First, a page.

Worried about boarding your four-legged, fur child for the first time? Well put those worries to rest! This article will tell you honestly about the pros and cons of using a boarding facility.
The Upside of Boarding
Believe me when I say boarding staff has pretty much seen it all or heard it all. Boarding facilities have protocols in place to handle just about every possible situation involving your pet. Your pet decides to be picky and not eat?- We have ways to entice them to eat. Your pet all of a sudden develops an upset stomach and having the runs?- There are ways to fix that. Does your pet have separation anxiety and get nervous in a new place?-Not to worry, we know how to be patient and kind with all animals to help build up their trust and make them comfortable.
When you board your pet, it isn’t much different than sending your human child to a babysitter. Boarding facilities do not hire just anybody. We hire dedicated individuals who love animals and will treat yours like we would our own. Employees are professionally trained to take the best care of your pet as possible.
Your pet needs medications while you are gone? No sweat! Staff members are trained how to give appropriate medications at the correct times. Many facilities can even give injections to your pet if needed, i.e. if your pet is diabetic or has any other medical condition that requires injections. This may cost extra, but know the staff member giving the injection has been professionally trained how to administer it so error is extremely unlikely.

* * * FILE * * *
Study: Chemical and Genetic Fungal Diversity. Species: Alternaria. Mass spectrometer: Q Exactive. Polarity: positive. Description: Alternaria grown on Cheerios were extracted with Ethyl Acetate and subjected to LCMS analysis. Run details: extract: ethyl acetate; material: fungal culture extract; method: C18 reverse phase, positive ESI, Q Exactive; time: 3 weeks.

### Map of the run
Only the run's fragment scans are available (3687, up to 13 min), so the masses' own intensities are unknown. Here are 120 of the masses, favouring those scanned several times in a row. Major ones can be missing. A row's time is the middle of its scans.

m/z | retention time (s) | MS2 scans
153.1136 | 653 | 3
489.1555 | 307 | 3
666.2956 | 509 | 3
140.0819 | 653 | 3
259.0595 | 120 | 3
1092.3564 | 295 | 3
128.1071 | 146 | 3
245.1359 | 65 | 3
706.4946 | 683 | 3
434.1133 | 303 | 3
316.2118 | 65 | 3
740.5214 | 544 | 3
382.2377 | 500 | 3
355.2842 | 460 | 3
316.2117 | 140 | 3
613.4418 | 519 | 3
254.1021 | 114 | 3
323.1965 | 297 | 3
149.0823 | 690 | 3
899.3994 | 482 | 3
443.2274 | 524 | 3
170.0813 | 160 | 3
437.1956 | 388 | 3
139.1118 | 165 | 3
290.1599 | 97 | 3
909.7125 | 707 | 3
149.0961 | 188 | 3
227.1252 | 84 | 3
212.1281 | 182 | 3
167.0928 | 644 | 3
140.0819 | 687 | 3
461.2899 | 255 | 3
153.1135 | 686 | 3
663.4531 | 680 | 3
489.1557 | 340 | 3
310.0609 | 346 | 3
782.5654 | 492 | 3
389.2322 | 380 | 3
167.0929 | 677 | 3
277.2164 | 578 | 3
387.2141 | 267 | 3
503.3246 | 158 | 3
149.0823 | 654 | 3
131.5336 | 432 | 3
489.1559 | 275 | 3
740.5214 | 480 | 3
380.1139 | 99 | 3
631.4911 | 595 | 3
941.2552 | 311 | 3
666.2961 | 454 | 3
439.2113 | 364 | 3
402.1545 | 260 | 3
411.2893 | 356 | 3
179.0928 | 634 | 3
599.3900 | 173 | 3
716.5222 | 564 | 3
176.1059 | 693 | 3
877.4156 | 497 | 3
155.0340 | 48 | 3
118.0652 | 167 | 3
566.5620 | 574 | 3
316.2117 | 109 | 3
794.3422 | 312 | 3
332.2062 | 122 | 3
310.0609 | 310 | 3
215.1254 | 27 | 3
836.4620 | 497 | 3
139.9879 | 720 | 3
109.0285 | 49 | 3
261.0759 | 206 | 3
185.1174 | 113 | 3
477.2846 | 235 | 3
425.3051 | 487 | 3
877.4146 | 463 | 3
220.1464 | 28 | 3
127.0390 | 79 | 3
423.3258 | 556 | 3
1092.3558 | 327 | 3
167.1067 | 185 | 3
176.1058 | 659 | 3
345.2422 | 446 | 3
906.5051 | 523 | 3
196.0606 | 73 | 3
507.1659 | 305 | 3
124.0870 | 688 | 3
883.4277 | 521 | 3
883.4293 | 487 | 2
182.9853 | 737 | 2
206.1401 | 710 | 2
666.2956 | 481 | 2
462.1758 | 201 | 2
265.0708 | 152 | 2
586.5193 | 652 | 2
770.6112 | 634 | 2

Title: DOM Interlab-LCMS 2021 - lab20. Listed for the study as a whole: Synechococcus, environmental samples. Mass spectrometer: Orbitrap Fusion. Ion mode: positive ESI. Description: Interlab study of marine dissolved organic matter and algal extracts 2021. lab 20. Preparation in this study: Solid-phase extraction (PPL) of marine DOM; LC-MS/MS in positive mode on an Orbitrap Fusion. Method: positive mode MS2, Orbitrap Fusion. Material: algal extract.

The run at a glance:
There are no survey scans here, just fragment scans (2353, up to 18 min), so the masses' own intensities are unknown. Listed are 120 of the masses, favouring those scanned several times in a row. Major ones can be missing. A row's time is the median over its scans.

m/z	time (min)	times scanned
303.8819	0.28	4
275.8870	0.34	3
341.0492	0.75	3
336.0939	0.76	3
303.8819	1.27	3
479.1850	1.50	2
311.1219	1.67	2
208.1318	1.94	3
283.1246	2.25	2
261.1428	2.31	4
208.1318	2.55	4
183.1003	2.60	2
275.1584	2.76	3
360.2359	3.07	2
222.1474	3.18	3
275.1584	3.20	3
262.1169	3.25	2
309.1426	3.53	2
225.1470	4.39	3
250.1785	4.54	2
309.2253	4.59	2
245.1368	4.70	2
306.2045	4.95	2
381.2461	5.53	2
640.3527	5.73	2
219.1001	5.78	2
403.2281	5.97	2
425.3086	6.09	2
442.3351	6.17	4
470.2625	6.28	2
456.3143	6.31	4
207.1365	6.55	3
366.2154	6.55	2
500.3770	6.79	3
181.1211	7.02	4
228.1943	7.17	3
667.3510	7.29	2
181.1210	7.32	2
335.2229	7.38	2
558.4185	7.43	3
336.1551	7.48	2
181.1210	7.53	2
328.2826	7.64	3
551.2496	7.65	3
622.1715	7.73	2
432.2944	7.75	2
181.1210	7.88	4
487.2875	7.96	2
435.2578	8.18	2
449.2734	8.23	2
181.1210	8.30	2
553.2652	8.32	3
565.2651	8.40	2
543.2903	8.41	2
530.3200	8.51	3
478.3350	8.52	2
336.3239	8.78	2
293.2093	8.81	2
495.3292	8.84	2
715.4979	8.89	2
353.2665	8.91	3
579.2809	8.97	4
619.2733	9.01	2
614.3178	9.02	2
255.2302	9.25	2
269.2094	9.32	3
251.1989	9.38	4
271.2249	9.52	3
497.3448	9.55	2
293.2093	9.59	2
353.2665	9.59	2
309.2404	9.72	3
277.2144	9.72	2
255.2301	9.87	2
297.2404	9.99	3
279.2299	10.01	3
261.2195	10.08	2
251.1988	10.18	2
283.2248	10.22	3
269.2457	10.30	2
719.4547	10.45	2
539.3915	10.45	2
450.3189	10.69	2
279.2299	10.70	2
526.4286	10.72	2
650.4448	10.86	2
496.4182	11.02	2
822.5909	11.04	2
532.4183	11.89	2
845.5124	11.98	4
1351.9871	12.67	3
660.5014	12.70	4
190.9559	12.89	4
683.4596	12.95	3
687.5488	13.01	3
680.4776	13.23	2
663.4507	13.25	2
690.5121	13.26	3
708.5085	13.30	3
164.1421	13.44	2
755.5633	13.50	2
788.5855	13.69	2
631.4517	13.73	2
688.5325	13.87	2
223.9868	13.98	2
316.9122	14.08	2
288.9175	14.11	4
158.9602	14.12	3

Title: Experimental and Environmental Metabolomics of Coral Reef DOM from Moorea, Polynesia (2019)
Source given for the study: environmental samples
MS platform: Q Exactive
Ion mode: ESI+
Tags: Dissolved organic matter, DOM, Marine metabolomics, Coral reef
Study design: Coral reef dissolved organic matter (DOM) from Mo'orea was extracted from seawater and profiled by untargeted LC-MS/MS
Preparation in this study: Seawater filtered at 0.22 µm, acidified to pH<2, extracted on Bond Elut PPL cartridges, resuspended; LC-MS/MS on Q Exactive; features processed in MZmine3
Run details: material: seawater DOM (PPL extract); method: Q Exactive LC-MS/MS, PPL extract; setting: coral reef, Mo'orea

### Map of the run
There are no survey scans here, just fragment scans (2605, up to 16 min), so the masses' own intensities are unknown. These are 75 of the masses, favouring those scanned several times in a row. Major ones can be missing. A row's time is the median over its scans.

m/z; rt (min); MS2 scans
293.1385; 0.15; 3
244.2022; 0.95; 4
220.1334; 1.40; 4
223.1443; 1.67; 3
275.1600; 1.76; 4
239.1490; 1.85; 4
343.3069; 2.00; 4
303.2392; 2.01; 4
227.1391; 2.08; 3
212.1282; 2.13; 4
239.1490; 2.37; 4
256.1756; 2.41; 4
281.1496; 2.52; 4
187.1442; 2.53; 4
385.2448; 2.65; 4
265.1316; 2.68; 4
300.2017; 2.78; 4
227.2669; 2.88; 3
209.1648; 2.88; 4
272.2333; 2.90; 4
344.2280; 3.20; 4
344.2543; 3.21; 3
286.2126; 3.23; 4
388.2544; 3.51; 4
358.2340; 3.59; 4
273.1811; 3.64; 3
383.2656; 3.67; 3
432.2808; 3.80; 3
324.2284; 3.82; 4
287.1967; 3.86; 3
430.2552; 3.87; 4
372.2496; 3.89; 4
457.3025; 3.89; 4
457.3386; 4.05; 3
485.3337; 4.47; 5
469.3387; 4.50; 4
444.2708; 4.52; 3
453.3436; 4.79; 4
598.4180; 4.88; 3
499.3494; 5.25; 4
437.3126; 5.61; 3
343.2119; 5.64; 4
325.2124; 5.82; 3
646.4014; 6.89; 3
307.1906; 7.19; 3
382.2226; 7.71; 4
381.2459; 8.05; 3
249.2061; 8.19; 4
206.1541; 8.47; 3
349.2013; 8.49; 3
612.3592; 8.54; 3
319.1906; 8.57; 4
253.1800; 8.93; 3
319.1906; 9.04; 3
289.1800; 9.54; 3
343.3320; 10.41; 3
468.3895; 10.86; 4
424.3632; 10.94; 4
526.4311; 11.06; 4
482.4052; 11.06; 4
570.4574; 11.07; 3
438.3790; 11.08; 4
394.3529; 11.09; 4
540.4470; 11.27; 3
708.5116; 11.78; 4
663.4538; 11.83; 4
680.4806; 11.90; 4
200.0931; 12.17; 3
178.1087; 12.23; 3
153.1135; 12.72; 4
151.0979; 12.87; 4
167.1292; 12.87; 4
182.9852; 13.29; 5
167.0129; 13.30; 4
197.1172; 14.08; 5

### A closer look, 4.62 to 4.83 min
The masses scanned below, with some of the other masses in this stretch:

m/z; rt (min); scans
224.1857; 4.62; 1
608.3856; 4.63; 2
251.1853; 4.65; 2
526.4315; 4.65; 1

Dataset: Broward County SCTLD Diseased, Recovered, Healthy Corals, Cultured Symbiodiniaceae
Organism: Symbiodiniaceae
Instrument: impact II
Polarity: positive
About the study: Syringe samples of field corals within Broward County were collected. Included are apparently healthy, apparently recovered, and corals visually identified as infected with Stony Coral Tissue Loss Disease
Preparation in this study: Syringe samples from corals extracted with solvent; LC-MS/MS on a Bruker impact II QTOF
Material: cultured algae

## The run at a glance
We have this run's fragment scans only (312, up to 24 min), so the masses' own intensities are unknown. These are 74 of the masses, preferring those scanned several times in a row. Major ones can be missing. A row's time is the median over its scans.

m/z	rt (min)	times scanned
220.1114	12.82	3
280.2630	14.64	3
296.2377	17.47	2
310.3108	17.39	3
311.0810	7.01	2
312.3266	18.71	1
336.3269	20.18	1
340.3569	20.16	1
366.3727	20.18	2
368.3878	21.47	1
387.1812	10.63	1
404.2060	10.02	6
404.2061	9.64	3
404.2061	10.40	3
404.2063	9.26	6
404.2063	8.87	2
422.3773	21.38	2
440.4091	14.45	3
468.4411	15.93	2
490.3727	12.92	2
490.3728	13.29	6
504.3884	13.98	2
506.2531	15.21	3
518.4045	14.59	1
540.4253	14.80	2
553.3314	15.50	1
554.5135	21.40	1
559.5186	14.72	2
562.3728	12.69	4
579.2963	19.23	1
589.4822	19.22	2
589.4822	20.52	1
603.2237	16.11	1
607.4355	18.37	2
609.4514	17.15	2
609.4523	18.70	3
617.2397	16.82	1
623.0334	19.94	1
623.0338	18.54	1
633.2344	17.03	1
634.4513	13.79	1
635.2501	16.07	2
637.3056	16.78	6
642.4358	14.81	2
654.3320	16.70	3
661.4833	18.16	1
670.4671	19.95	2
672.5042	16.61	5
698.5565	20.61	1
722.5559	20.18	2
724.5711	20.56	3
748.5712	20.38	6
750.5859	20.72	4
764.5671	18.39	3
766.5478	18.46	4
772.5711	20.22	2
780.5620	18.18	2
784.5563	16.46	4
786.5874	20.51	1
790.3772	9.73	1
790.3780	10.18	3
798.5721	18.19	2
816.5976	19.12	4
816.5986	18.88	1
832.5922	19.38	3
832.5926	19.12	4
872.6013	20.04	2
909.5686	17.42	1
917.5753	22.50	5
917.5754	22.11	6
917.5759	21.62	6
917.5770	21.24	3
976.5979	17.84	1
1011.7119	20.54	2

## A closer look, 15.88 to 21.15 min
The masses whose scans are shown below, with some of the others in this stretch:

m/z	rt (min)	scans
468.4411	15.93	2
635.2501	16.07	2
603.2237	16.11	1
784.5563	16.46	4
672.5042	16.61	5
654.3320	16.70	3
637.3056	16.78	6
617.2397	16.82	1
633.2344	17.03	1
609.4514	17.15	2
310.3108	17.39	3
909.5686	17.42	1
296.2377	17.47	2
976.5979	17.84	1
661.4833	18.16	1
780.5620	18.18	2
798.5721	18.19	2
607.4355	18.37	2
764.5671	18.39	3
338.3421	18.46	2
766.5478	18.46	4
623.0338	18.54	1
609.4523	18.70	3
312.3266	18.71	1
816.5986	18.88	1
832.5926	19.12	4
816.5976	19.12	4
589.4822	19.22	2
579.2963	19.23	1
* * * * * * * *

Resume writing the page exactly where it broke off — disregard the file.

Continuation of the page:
Have you heard the expression “No news is good news”? Well this is the case with many facilities. While every place is different, we all know that you are leaving your pet for a reason, whether it be work related, family emergency, vacation, etc., and do not want to bother you. However, like any loving parent, we know it is impossible not to worry about your fur-child. Do not hesitate to phone/email us for updates on your pet to put your mind at ease. Believe me when I say, it happens all the time so we do not mind at all! Documentation is kept on how your pet is eating, playing, their personality, etc., so we will be more than happy to update you on how your pets stay is going
The Downside of Boarding
With all positives, there are, of course, some negatives. As I said earlier, taking your pet to boarding is like taking a child to a babysitter. Just like a clumsy 2-year-old, it is always possible your pet will go home with an extra scratch or bump. While it is extremely uncommon for an animal to get an injury while boarding, it is a possibility. It might be something minor like a scratch on their nose they got from the fence or something a little more serious such as a bite from a fellow boarder or your dog contracting and illness like Bordetella bronchiseptica, more commonly known as ‘Kennel Cough’, due to their vaccinations not being up to date. While unlikely, anything is possible.